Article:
The Victim: Bob Forner
The Crime: Burglary
Date: Monday, Nov. 1
Time: Between 1:30 p.m. and 5 p.m.
Location: 100 block of Briscoe

The door was wide open.

Bob Forner moved into his home in 1986, and burglars broke in within the first six months.

It had been 24 years since that crime, and the recent burglary of his home was just as strange.

That first burglary back in 1986, he says, was a bit more concerning because the suspect entered his home, but left with only a bowl of loose change and a pair of binoculars. More than two decades later, a burglar sought out his garage.

The “people door,” as Forner calls it, into his detached garage had been was kicked in, damaging the doorjamb.

“I had gone out for a late lunch with a friend,” Forner says. “We had gone out for some shopping. I pulled into the garage at 4:30, and the door into the garage was open. I thought that was very strange. They must have hopped the fence, and then used bolt cutters on my gate.”

Forner was expecting that the thief had gotten away with more loot this time around; his garage contained quite a few expensive tools. But all that was missing was a 30-year-old circular saw.

Though the saw was old, Forner says he still used it on household projects and repairs. He believes he may have disturbed the burglar as he was pulling into the garage because many more modern and valuable tools were left behind.

“It bothered me,” he says of the recent burglary, “but I was glad no one entered the house. If they only stole a 30-year-old saw, I think I’m pretty lucky.”

Forner says he has already repaired the door — and bought a nice, new saw.

Dallas Police Sgt. Monica Avila with the Southwest Patrol Division says it is important to make it difficult for burglars to see what’s stored inside detached garages.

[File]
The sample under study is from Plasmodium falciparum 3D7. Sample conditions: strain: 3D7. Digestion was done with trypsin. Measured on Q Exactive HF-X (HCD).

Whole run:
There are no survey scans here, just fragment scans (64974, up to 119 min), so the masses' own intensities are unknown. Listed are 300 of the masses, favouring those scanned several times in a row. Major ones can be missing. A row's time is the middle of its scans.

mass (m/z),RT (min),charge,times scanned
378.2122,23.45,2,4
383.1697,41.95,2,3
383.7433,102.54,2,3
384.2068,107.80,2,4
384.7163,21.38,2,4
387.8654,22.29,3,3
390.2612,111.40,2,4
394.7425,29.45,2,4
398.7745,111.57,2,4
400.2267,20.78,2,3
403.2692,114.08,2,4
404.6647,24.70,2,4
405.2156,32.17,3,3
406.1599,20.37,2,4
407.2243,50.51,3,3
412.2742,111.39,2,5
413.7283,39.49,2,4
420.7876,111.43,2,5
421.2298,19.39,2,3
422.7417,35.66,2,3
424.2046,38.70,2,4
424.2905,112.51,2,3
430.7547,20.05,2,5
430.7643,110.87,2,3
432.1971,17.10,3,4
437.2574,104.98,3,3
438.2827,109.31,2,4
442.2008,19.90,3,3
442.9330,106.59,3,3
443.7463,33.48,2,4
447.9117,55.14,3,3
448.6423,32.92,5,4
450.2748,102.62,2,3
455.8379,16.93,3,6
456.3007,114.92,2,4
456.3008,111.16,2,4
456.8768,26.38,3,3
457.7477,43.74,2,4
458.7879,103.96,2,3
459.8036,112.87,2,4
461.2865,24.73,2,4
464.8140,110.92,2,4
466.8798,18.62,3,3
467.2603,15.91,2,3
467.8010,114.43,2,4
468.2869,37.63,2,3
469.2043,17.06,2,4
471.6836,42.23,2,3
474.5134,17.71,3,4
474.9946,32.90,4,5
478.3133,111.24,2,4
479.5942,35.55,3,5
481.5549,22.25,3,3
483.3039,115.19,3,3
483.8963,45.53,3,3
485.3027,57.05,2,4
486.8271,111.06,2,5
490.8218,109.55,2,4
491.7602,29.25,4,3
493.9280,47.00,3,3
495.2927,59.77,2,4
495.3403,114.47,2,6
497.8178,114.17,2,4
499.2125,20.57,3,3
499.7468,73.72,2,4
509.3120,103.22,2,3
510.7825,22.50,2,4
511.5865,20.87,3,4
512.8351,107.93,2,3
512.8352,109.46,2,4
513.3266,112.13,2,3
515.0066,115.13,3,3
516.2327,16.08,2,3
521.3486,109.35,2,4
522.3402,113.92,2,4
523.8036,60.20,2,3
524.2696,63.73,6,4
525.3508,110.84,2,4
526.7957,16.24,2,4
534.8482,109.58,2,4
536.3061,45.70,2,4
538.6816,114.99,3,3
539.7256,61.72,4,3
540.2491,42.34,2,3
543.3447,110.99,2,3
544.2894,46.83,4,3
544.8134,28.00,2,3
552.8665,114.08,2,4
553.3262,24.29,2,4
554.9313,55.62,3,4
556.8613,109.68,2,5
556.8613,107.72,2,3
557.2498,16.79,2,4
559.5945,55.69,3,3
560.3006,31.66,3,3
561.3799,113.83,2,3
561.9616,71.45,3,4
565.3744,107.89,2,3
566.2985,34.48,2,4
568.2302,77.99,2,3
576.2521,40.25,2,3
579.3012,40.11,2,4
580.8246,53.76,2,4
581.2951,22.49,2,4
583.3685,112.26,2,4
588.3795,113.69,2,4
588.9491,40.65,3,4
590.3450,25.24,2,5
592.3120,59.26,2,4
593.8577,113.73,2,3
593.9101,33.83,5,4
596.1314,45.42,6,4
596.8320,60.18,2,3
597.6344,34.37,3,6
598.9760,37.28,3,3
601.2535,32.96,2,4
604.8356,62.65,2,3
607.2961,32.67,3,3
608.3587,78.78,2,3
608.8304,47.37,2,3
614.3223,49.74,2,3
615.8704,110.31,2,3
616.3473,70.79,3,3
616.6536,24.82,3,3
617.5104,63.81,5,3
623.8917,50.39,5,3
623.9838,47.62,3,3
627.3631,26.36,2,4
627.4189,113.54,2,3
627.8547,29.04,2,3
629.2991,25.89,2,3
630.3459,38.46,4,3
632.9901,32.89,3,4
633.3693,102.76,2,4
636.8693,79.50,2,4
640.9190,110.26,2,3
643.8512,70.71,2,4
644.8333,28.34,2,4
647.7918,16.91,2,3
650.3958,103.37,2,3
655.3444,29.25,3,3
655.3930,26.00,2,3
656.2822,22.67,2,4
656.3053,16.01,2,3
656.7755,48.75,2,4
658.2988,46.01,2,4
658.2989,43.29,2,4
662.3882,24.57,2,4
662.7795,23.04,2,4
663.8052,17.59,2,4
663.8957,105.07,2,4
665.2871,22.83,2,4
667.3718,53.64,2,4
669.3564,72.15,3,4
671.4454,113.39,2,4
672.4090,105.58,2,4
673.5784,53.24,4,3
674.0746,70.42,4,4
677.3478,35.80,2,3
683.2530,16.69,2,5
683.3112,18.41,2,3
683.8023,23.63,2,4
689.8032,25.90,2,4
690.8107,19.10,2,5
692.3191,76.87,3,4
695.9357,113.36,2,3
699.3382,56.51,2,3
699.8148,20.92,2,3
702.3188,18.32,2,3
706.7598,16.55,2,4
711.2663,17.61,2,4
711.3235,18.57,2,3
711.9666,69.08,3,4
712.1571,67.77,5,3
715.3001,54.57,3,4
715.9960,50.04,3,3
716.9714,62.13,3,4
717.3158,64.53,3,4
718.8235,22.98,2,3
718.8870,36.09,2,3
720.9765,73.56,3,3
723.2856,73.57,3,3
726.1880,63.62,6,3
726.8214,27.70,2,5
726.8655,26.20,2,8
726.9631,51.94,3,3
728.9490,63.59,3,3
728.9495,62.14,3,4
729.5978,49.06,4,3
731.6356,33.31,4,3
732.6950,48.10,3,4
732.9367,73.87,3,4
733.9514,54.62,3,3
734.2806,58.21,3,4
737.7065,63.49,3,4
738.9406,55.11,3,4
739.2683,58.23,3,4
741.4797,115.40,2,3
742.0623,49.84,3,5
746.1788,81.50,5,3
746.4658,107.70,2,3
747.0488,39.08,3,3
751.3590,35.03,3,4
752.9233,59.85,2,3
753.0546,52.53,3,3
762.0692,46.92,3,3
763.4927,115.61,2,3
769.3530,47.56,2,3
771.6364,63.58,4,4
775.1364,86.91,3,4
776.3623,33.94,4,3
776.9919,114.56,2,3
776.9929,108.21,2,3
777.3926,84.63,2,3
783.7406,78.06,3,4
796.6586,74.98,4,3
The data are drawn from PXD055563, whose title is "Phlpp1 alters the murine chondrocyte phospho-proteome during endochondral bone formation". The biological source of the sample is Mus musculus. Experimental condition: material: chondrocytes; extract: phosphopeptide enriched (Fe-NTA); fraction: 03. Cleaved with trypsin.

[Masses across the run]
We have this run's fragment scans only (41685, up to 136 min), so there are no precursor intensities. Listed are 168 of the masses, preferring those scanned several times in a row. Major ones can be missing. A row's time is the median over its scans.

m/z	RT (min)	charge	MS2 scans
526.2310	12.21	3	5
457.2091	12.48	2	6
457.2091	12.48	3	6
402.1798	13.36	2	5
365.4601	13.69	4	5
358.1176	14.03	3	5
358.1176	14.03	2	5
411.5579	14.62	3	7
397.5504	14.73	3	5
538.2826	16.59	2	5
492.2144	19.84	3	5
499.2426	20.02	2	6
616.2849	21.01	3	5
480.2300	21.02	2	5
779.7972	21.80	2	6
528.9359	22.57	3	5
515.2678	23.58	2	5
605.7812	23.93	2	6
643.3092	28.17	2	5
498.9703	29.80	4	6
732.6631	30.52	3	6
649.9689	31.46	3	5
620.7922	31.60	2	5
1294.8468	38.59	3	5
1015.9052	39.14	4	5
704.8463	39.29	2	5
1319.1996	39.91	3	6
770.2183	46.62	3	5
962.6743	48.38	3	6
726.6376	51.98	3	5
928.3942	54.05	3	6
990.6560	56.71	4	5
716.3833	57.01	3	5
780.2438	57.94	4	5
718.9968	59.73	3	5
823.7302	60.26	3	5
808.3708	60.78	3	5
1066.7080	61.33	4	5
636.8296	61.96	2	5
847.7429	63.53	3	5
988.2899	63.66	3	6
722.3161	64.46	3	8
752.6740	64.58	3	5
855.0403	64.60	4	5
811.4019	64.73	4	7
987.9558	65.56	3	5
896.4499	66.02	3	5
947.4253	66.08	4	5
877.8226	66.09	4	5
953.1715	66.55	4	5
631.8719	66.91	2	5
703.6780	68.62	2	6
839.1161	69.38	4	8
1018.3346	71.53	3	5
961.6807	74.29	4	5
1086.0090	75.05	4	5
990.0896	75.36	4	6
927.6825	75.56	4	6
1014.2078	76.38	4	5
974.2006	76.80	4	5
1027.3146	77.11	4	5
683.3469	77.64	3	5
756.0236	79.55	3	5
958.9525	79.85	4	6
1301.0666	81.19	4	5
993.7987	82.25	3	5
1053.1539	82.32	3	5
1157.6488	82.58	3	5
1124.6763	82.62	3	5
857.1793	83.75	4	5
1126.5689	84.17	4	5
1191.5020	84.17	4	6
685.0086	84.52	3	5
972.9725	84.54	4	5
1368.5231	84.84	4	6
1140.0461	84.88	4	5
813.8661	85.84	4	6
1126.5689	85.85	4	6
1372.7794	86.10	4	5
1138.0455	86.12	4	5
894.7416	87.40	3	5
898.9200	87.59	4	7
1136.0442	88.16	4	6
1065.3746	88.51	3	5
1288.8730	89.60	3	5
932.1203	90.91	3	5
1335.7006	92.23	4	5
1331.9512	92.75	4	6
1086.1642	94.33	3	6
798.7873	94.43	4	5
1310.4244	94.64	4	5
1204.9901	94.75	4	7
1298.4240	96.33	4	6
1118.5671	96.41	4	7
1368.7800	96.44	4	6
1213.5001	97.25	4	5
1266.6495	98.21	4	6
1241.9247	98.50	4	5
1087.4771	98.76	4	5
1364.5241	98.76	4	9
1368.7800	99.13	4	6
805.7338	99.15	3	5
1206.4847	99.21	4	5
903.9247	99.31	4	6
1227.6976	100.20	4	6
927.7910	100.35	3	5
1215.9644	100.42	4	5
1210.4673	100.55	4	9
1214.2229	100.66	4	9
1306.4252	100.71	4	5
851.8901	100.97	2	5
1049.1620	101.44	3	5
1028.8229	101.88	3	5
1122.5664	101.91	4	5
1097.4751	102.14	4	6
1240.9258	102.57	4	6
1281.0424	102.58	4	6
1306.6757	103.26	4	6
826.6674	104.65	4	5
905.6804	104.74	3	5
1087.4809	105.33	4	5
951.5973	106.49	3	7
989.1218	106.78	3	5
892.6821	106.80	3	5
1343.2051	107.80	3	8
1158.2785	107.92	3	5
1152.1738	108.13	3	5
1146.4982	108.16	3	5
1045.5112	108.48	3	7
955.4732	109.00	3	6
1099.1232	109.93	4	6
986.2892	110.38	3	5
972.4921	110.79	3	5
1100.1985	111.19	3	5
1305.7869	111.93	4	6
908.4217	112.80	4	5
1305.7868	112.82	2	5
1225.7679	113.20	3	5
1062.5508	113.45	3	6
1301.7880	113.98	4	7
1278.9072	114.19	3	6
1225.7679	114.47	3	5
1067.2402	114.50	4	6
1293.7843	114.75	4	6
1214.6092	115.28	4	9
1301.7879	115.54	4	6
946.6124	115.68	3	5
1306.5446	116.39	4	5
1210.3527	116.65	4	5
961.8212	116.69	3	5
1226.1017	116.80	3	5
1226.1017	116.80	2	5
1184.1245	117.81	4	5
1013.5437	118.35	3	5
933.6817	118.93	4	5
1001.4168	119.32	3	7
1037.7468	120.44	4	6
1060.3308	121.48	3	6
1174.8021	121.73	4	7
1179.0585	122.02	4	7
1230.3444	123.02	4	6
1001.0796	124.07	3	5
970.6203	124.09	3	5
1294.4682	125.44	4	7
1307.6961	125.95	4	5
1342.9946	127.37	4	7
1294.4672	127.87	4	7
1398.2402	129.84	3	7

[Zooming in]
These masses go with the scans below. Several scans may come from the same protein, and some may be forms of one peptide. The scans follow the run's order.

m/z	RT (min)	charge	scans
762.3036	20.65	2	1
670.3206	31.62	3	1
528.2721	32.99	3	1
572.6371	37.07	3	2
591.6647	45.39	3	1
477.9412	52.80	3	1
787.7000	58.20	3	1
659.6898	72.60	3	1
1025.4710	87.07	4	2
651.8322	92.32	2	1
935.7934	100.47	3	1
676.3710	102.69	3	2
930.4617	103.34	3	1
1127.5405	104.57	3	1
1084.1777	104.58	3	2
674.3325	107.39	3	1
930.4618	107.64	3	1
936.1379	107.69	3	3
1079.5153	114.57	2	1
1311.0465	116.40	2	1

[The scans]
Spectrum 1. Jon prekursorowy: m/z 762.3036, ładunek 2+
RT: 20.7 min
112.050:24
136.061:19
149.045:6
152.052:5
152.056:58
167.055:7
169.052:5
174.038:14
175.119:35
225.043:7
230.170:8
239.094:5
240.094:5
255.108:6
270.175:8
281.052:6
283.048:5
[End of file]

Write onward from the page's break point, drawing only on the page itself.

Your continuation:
“If the structure has windows, covering them from the inside is a great start. You can spray paint them white, or you can put up a layer of white plastic material,” she says.

White is recommended because it is opaque, and yet it allows sufficient light during daylight hours.

“Burglars want to know what they’re getting,” Avila says. “If they can’t see what’s inside your garage, their risk of failure is increased. Making it hard for burglars is one of the key security measures to get them to move on and look for an easier target. However, some won’t care, which is reason enough to make certain it’s difficult for burglars to gain entry into your residence or garage.”

Police also recommend using sturdy deadbolt locks and exterior security lighting with motion sensors for homes and garages.


Block of W. Ninth where police arrested 18-year-old Julio Hernandez in early December


Number of robberies Hernandez is accused of committing during mid-October


Value of the items stolen during an armed robbery Nov. 28 at a MetroPCS store; the robber took $900 worth of cell phones and about $300 in cash

SOURCE: Dallas Police Department